Statement by County Legislator Tom Abinanti

I have been repeatedly asked about the recent settlement of a very significant federal lawsuit against Westchester County.  I would like to share with you some of its details, my reasoning for voting against it and where we go now.

Contrary to media hype, the lawsuit was not about racism or affordable housing.

This lawsuit was about a monumental mistake by the County Executive branch.  Earlier this year, a US District Court Judge found that the County Executive in applying for federal grants “made a claim, to the United States government, that was false or fraudulent, seeking payment from the Federal treasury.”

The Anti-Discrimination Center of Metro New York (ADC) sued Westchester in 2006 under the 1863 Federal False Claims Act which allows private parties to recover triple damages from anyone who fraudulently takes federal monies.

In a pre-trial ruling, a federal Judge found that the County Executive falsely certified that the County met the preconditions for some $52 million of federal grants – when, in fact, the County had failed to meet an important requirement, that it analyze impediments to fair housing based on race.  The Judge left for the jury to determine whether the certifications were intentionally false.

After the Judge’s decision, the County Executive negotiated a settlement which the Board of Legislators approved.  Five of us – all lawyers – voted no.

The 38-page Settlement Stipulation aims to eliminate “discrimination, including the present effects of past discrimination and…de facto residential segregation …”

A. Implementation Plan
The Stipulation requires the County to create an implementation plan using all means appropriate to accomplish the Stipulation -- including changing County and local government planning, housing and zoning policies and, possibly, legal action against uncooperative municipalities.  The County must prepare an acceptable analysis of impediments to fair housing and take appropriate actions to overcome any impediments identified.

B. 750 Housing Units/ $51.6 million/Targeted Marketing
The County must ensure construction of 750 housing units within 7 years in 31 specified communities (those with minimal African-American and Hispanic populations).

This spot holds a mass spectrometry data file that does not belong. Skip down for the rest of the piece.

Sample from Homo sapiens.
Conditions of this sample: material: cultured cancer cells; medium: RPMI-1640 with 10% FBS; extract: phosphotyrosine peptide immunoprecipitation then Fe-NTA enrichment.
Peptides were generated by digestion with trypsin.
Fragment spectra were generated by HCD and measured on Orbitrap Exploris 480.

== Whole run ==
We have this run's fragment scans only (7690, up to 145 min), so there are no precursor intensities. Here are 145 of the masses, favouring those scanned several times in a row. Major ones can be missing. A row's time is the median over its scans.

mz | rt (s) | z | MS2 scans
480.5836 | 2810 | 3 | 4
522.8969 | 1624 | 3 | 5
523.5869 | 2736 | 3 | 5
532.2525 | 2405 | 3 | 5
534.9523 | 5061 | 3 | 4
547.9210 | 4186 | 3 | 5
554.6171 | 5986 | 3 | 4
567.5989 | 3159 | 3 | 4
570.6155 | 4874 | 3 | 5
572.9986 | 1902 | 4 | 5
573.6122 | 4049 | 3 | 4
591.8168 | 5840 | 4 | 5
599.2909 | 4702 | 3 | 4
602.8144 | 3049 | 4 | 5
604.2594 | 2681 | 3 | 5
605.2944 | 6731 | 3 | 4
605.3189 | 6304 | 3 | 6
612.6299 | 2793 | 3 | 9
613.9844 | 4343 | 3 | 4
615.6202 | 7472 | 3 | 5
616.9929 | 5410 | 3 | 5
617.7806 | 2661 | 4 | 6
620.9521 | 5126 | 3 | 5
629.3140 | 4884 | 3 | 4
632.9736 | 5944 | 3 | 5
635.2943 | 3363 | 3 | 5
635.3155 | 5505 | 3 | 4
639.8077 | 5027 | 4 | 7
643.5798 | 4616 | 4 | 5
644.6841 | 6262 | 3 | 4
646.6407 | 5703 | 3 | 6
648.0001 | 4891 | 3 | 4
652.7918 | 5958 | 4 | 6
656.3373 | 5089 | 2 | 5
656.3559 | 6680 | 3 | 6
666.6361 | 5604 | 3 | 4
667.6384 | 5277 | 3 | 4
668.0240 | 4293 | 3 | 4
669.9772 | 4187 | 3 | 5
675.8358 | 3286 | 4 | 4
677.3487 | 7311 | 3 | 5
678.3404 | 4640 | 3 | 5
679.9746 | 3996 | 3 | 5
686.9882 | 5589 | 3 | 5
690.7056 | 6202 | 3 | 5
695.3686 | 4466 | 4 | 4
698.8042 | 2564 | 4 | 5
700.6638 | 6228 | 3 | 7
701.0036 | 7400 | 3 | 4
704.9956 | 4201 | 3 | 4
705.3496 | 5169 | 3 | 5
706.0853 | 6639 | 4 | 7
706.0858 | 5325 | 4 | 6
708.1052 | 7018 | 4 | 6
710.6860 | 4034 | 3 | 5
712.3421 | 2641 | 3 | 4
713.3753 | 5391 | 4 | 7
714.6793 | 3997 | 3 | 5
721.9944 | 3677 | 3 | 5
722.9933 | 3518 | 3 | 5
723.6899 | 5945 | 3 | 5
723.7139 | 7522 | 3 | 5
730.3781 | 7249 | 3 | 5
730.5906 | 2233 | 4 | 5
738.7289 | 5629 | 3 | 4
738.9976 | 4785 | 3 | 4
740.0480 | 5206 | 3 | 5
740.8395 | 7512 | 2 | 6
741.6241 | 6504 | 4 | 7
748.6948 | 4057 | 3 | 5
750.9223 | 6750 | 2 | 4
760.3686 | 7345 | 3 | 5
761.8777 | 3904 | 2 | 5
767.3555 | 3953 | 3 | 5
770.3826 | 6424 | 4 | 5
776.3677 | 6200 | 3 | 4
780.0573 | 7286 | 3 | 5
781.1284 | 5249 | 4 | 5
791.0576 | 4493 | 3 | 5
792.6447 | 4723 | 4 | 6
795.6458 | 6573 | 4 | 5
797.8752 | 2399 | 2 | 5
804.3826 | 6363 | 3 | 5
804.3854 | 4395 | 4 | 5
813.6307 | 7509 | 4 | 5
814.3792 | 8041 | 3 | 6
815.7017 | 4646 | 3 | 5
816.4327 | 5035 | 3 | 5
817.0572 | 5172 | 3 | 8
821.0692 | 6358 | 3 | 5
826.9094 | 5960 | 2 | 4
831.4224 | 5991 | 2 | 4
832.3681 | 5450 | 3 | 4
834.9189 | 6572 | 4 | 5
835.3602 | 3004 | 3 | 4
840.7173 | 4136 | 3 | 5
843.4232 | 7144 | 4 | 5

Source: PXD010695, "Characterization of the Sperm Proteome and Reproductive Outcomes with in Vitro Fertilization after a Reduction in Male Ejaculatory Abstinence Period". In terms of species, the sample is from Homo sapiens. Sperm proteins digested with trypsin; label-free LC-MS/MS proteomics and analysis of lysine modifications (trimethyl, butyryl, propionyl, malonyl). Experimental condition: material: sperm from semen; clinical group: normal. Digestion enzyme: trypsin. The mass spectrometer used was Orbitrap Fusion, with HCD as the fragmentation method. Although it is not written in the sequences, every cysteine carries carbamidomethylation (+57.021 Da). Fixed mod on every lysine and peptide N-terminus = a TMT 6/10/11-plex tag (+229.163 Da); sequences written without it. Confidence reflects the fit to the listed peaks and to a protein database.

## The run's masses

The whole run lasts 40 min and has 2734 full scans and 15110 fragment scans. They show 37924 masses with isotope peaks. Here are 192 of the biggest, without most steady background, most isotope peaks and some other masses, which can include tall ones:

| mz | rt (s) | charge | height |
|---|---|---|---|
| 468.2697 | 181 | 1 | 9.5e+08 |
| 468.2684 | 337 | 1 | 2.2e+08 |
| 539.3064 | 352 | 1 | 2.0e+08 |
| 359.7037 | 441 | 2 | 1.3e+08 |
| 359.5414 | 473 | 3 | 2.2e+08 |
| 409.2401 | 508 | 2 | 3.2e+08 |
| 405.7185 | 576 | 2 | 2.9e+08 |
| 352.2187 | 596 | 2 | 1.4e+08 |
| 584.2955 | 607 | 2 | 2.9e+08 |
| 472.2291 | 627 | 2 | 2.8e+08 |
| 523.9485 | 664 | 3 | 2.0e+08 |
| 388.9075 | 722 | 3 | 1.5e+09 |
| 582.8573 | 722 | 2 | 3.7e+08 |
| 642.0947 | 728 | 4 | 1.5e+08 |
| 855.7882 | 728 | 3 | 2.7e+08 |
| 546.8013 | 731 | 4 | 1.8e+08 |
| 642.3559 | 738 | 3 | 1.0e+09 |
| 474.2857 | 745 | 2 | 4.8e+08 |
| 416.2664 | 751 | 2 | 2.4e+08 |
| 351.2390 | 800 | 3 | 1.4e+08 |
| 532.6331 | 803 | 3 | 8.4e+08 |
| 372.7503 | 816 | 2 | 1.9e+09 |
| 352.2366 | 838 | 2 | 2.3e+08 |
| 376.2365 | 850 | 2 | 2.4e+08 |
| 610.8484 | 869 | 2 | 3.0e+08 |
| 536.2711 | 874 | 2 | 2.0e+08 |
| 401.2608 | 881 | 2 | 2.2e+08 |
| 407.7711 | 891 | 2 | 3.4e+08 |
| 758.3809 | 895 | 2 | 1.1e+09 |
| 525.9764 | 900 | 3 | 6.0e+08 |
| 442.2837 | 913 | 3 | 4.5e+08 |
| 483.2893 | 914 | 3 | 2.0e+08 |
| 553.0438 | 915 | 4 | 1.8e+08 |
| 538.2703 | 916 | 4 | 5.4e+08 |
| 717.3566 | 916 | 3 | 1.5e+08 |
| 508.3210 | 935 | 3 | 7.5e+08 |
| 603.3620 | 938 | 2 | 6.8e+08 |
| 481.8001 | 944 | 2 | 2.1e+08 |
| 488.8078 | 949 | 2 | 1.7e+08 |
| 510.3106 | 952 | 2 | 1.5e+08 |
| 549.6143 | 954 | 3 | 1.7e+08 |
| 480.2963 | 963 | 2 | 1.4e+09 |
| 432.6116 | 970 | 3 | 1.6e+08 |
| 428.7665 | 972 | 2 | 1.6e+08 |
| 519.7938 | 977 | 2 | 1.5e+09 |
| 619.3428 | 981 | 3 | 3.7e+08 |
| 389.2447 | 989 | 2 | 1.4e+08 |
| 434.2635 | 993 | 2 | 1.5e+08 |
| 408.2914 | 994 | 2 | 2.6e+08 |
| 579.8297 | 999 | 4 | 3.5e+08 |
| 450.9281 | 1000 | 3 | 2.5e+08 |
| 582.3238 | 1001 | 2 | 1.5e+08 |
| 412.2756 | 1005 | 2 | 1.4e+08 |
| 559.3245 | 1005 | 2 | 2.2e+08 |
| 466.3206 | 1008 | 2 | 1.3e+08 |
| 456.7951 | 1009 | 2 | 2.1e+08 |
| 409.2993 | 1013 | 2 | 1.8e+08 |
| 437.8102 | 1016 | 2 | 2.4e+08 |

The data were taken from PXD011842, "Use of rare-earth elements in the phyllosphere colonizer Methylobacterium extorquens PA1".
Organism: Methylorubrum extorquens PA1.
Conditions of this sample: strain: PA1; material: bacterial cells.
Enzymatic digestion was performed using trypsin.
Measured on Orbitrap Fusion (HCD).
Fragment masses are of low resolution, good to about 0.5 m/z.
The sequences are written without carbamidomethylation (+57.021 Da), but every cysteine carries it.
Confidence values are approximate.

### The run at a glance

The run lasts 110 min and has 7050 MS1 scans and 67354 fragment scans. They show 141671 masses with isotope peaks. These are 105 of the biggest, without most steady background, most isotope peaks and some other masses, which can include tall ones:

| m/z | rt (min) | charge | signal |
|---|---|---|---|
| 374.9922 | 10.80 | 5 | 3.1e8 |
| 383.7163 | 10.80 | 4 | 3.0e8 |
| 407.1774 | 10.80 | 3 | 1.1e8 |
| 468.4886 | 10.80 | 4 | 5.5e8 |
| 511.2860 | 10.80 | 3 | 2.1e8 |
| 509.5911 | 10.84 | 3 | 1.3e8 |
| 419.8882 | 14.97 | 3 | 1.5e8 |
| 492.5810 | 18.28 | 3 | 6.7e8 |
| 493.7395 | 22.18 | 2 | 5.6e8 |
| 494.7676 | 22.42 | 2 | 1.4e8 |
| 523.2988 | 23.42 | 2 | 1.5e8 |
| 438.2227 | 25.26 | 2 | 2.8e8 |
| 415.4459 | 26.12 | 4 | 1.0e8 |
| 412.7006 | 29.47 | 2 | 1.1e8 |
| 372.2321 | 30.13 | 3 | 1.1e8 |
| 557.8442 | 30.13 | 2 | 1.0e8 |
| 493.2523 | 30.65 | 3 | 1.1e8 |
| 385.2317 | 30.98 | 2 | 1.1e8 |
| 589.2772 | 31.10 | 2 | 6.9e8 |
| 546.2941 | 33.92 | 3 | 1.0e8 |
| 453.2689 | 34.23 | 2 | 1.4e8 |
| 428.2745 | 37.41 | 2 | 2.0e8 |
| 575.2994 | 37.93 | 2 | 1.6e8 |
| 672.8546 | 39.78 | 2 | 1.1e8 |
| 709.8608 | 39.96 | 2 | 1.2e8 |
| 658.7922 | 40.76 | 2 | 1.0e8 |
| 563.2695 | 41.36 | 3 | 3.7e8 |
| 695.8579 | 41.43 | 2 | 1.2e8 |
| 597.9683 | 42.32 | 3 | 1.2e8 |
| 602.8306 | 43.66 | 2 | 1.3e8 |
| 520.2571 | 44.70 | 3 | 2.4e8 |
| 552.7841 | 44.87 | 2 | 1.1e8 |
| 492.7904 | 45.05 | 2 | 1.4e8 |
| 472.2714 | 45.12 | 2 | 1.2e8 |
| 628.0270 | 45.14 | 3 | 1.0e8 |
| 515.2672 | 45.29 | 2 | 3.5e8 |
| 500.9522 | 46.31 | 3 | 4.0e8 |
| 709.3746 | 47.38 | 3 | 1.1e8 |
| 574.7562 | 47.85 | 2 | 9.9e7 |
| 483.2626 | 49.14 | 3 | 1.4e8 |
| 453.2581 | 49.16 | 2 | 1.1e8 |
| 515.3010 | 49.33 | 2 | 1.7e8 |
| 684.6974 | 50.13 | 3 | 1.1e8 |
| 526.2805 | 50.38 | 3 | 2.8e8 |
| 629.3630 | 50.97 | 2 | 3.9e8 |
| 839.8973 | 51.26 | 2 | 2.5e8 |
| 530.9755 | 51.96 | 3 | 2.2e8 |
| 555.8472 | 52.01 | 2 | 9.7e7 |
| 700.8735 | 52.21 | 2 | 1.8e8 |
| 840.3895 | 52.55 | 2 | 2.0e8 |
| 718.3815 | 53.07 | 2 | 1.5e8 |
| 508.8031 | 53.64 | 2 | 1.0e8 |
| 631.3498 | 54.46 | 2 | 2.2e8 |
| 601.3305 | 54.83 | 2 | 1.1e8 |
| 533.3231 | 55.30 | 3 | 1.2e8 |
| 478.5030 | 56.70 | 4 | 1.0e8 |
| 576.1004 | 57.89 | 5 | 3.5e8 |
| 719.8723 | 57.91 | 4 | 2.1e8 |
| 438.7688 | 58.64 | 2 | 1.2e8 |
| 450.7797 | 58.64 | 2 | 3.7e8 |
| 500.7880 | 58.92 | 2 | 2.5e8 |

The housing is targeted for those with 50%-80% of median income (singles $36,850-$59,000; families of four $52,650-$84,200) with a maximum 25% reserved for seniors and maximum 25% renovation of existing housing.

The County must set aside $51.6 million to subsidize this construction.

The County and developers must market the housing in Westchester and in “geographic areas with large non-white populations …within close proximity to the County.”  For example, NYC, Rockland and Connecticut.

C. Local compliance
The Stipulation provides that municipal land use policies must consider regional housing needs, be amended to implement the Stipulation and ban all local housing preferences for municipalities to qualify for County funds and resources.  This would include workforce and senior citizen housing.

D. Monitor
The Justice Department appoints (and may remove) a monitor to review all County programs, policies, procedures and relevant documents to insure compliance.

E. Penalties
Failure to achieve 750 units or specified interim benchmarks triggers $60,000-per month penalties for additional affordable units -- with double penalties if failure exceeds 50%.

The County doesn’t build housing. It subsidizes others to bring down construction costs to produce “affordable” prices.  The County’s $51.6 million equals an average $68,000/unit subsidy -- far below the average current $400,000/unit construction cost.  These 750 units will compete against market rate and other non-deed-restricted moderate-priced projects for responsible developers, limited available financing and scarce land.

Already the County cannot meet its first two deadlines: adopt a new housing policy statement (November 5 deadline) and present an implementation plan (December 5 deadline).

3. Founded on wrong priorities
I disagree with the Stipulation’s underlying policies

a. Uses Westchester taxes to meet tri-state needs
Westchester taxpayers should not be forced to subsidize housing for those from outside Westchester, especially when it is needed by so many Westchester municipal workers, seniors, young families, low-income residents and those now in substandard housing.  We pay federal and state taxes to meet tri-state regional needs.

b. Impedes local / workforce-housing